By Michael Lewis Editor

I know what you are thinking.

Horrors! A press pass other than a soccer one, especially on this website! Yeah, well, before writing about the beautiful game on a regular basis, I covered other sports.

That picture is a press pass from the New York Racing Association from Feb. 17, 1977 a Q&A with Steve Cauthen, who was all of 16-years-old at the time.

For those of you who don’t know who Cauthen, he took the horse racing world, actually, the sports world, by storm as a teenager back in the day, winning race after race.

I had just returned to Rochester from a two-week Florida working vacation in which I visited several baseball training camps in southern Florida and the Tampa area. I wound up among three or four reporters interviewing Reggie Jackson during his first spring training with the New York Yankees in Fort Lauderdale. The late, great Ed Ingles of WCBS Radio and Robert Ward of Sport magazine. Yes, the same Robert Ward, who wrote the infamous “I am the straw that stirs the drink story” about Jackson and Thurman Munson (I believe he interview Jackson that night, after the public interview).

I got a few questions in, but Ingles and Ward dominated the interview. I recorded it and it became this 2,500-word behemoth of a story that took over several pages in the Rochester Democrat and Chronicle. It was part of the Rochester Democrat and Chronicle’s Timeout! feature in which sports celebrities and people in the news were profiled in a Q&A. While Ingles put on a master class on how to interview a celebrity, it must be noted that you could have gotten an educated response from Jackson by just saying, “Hello, Reggie.”

A couple of weeks later, I visited my family on Long Island and since Cauthen had made some major headlines, I decided to pull off another interview — at Aqueduct Racetrack. I set up the interview by phone (no emails in those days) and my mother, yes, my mother drove me to the track. My parents had two cars at the time, but they needed them both.

Cauthen was besieged by five media members – me, three radio broadcasters and a writer from People Magazine.

Not surprisingly, the requests were becoming ridiculous.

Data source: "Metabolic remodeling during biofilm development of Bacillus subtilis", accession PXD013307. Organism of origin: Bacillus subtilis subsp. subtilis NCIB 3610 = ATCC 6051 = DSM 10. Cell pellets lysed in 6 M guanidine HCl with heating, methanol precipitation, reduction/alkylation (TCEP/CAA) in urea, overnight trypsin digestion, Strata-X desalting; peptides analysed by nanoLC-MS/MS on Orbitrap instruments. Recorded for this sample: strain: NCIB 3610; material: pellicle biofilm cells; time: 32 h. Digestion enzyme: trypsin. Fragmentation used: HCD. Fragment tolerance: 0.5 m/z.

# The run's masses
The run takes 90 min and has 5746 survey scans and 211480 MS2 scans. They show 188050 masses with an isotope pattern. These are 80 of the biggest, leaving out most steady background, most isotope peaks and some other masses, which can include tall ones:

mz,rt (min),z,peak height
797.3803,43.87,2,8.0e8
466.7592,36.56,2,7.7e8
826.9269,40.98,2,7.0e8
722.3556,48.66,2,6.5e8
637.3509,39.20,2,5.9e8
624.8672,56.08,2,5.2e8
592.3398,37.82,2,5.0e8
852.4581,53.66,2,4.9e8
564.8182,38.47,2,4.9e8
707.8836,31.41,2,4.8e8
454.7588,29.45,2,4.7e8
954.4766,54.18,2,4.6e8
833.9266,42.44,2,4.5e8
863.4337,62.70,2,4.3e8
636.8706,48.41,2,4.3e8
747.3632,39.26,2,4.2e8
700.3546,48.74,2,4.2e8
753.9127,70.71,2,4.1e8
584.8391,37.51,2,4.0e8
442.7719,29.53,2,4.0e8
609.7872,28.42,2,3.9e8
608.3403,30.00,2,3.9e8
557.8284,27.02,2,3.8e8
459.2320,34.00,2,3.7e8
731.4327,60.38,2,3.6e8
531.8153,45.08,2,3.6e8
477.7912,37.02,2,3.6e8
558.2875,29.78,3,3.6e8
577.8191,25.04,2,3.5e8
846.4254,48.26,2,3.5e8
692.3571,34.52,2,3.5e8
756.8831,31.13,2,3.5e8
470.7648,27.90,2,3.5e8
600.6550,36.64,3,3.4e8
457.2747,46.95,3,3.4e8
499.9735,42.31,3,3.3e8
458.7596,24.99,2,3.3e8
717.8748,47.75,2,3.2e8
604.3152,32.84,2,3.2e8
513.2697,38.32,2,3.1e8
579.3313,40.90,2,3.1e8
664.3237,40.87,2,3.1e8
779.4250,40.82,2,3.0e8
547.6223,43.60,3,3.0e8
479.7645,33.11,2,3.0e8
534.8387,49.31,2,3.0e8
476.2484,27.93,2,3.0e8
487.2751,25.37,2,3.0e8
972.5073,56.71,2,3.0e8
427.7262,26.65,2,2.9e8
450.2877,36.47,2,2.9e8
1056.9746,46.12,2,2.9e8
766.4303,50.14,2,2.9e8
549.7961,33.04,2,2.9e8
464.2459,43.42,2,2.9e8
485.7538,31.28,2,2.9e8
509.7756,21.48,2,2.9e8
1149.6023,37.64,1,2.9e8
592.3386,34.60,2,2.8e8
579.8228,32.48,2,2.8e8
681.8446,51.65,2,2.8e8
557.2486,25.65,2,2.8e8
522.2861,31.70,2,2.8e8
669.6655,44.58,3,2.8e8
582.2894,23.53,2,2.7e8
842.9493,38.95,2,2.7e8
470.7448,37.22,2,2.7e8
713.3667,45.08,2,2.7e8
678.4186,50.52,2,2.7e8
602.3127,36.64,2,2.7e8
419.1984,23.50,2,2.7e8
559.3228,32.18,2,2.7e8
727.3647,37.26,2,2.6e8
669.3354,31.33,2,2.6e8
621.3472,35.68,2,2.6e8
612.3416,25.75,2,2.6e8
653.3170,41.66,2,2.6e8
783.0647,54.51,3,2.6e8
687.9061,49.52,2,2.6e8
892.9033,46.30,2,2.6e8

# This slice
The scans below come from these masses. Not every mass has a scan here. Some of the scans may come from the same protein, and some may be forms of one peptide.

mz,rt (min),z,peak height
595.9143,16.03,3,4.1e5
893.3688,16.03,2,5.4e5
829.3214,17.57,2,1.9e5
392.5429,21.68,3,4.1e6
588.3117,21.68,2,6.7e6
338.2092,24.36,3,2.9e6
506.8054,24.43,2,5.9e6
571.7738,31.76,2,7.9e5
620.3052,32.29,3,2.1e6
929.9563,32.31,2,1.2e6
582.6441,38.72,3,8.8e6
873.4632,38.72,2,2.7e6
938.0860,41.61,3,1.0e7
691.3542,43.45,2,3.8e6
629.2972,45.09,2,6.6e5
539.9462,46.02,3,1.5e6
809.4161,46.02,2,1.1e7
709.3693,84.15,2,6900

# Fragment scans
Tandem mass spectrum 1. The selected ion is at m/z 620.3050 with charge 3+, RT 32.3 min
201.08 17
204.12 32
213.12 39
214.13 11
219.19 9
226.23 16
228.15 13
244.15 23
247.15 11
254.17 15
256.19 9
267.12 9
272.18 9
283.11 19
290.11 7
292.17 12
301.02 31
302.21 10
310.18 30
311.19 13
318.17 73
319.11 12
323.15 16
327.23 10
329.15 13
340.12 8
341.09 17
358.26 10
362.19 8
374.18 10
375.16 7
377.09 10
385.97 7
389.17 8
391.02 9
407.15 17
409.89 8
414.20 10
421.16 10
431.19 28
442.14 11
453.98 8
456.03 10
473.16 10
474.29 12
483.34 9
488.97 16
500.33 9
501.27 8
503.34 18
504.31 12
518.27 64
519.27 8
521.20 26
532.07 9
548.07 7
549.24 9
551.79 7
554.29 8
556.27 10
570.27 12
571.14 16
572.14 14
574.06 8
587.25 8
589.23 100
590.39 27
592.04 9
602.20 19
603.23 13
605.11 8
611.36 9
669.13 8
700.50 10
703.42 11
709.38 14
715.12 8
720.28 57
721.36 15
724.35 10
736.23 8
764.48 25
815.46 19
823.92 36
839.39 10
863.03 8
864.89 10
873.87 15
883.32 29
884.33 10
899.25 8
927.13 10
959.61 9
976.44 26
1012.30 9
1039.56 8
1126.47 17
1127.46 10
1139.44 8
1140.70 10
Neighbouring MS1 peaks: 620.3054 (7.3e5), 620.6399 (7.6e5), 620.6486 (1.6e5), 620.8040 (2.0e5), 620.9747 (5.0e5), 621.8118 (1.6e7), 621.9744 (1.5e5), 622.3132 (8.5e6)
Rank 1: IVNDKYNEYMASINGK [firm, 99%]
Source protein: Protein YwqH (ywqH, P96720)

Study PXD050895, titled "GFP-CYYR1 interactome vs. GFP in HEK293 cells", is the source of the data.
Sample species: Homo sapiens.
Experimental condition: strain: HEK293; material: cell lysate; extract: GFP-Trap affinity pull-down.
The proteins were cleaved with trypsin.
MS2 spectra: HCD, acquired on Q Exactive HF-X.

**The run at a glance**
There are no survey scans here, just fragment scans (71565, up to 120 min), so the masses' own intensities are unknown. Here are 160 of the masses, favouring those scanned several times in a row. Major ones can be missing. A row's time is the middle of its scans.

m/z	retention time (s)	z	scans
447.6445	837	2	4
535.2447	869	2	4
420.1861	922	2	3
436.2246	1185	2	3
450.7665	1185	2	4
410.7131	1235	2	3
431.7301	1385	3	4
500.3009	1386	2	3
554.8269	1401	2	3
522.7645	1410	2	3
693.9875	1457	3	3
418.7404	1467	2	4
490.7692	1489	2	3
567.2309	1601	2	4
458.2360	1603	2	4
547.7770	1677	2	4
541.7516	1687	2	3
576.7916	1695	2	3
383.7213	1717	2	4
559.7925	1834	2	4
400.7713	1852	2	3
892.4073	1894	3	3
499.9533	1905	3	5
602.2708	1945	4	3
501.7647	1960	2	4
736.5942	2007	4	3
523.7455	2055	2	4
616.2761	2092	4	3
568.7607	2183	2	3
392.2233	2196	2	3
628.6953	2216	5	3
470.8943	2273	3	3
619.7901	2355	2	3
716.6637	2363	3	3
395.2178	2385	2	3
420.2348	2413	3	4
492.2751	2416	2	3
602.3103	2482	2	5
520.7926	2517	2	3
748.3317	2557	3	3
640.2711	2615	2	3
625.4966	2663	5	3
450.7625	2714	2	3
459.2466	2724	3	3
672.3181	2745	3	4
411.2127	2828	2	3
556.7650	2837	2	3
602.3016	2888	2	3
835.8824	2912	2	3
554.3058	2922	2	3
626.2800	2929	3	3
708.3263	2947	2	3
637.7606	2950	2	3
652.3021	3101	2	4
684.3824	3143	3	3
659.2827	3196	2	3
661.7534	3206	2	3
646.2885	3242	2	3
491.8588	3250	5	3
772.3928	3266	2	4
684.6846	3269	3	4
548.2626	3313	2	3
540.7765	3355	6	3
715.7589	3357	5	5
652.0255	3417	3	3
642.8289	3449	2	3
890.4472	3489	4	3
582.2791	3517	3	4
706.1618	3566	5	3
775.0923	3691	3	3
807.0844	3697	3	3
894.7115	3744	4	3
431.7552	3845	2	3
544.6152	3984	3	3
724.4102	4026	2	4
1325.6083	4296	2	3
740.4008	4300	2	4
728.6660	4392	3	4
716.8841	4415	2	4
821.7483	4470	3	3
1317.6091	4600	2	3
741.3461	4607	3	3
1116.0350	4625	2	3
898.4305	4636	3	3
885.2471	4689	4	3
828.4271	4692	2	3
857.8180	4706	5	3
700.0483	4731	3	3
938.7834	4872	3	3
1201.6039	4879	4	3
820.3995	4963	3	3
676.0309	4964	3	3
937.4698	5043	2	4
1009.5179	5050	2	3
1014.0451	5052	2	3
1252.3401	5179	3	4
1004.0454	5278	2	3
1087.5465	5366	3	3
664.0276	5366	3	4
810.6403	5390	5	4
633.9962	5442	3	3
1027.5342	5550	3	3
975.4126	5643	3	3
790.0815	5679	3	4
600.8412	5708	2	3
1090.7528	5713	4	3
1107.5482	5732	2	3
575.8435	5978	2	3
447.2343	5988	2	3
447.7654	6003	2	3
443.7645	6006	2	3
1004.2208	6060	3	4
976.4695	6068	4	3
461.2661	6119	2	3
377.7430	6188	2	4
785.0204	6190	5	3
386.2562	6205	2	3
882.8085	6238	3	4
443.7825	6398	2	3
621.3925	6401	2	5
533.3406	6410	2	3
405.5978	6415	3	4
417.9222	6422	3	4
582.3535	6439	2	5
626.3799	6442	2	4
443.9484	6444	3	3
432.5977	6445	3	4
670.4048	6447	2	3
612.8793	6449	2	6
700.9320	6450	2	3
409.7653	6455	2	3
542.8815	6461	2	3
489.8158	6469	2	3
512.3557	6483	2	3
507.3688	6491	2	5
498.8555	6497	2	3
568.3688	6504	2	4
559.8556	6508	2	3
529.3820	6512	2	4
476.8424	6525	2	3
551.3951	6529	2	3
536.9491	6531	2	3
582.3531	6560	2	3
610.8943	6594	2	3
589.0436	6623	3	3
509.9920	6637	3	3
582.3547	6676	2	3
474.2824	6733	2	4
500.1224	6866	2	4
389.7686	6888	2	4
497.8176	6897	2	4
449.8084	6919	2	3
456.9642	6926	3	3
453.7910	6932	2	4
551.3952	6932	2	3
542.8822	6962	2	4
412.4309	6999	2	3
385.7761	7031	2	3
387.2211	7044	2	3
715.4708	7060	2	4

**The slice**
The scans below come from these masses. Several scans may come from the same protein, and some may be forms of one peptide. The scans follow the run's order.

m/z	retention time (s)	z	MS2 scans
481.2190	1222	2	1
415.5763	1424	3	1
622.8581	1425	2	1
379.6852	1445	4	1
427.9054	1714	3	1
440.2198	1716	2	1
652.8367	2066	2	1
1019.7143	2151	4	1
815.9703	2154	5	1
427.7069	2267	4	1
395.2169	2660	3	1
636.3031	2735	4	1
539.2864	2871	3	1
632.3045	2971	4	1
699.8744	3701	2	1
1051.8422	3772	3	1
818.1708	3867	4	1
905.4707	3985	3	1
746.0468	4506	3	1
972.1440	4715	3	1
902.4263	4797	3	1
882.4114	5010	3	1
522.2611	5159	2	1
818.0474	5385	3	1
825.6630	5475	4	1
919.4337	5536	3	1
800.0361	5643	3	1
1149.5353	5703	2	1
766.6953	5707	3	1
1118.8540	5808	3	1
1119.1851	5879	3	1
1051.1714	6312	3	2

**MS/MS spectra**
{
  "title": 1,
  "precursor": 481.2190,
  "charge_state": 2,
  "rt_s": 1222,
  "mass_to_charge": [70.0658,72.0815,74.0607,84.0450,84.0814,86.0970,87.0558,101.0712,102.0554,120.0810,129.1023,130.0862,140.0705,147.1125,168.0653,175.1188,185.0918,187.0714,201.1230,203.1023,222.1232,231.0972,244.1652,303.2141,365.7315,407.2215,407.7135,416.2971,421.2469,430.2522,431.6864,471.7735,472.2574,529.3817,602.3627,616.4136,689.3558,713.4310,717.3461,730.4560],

“The time element is the thing,” Cauthen’s agent Len Goodman said at the time. “They don’t let him breathe. He hasn’t had a chance to think of the work he’s got to do. He understands they [the media] have a job to do but he’s entitled to time to do his job, too. I got a call from one writer the other day who wanted to interview him between races. He has to have [time] to change his silks.”

We were forewarned that Cauthen wasn’t the most quotable athlete at the time.

“Remember, we’re dealing with a 16-year-old kid here, not a 30-year-old jockey,” a track spokesman said. “He doesn’t have many anecdotes to tell. He’s only been racing there since the end of November.”

He was correct. Cauthen answered all the questions. The answers were solid, but nothing fancy. But remember, he was only 16.

To my surprise, when I returned to Rochester, I saw a promo ad in the newspaper, heralding my upcoming Sunday Q&A with Cauthen. I was horrified. No one had seen the story, did not know its content and they were boosting it, probably because of the Reggie Jackson interview. Wow!

The story ran in the Sunday, Feb. 27 edition of the Democrat and Chronicle.

It didn’t compare to Jackson piece. Heck, nothing would. But I give Cauthen a lot of credit during a ridiculous time in his life. He was cordial and answered every question. As a writer, that’s all you could ask for from an interview.

Front Row Soccer editor Michael Lewis has covered 13 World Cups (eight men, five women), seven Olympics and 25 MLS Cups. He has written about New York City FC, New York Cosmos, the New York Red Bulls and both U.S. national teams for Newsday and has penned a soccer history column for the Lewis, who has been honored by the Press Club of Long Island and National Soccer Coaches Association of America, is the former editor of He has written seven books about the beautiful game and has published ALIVE AND KICKING The incredible but true story of the Rochester Lancers. It is available at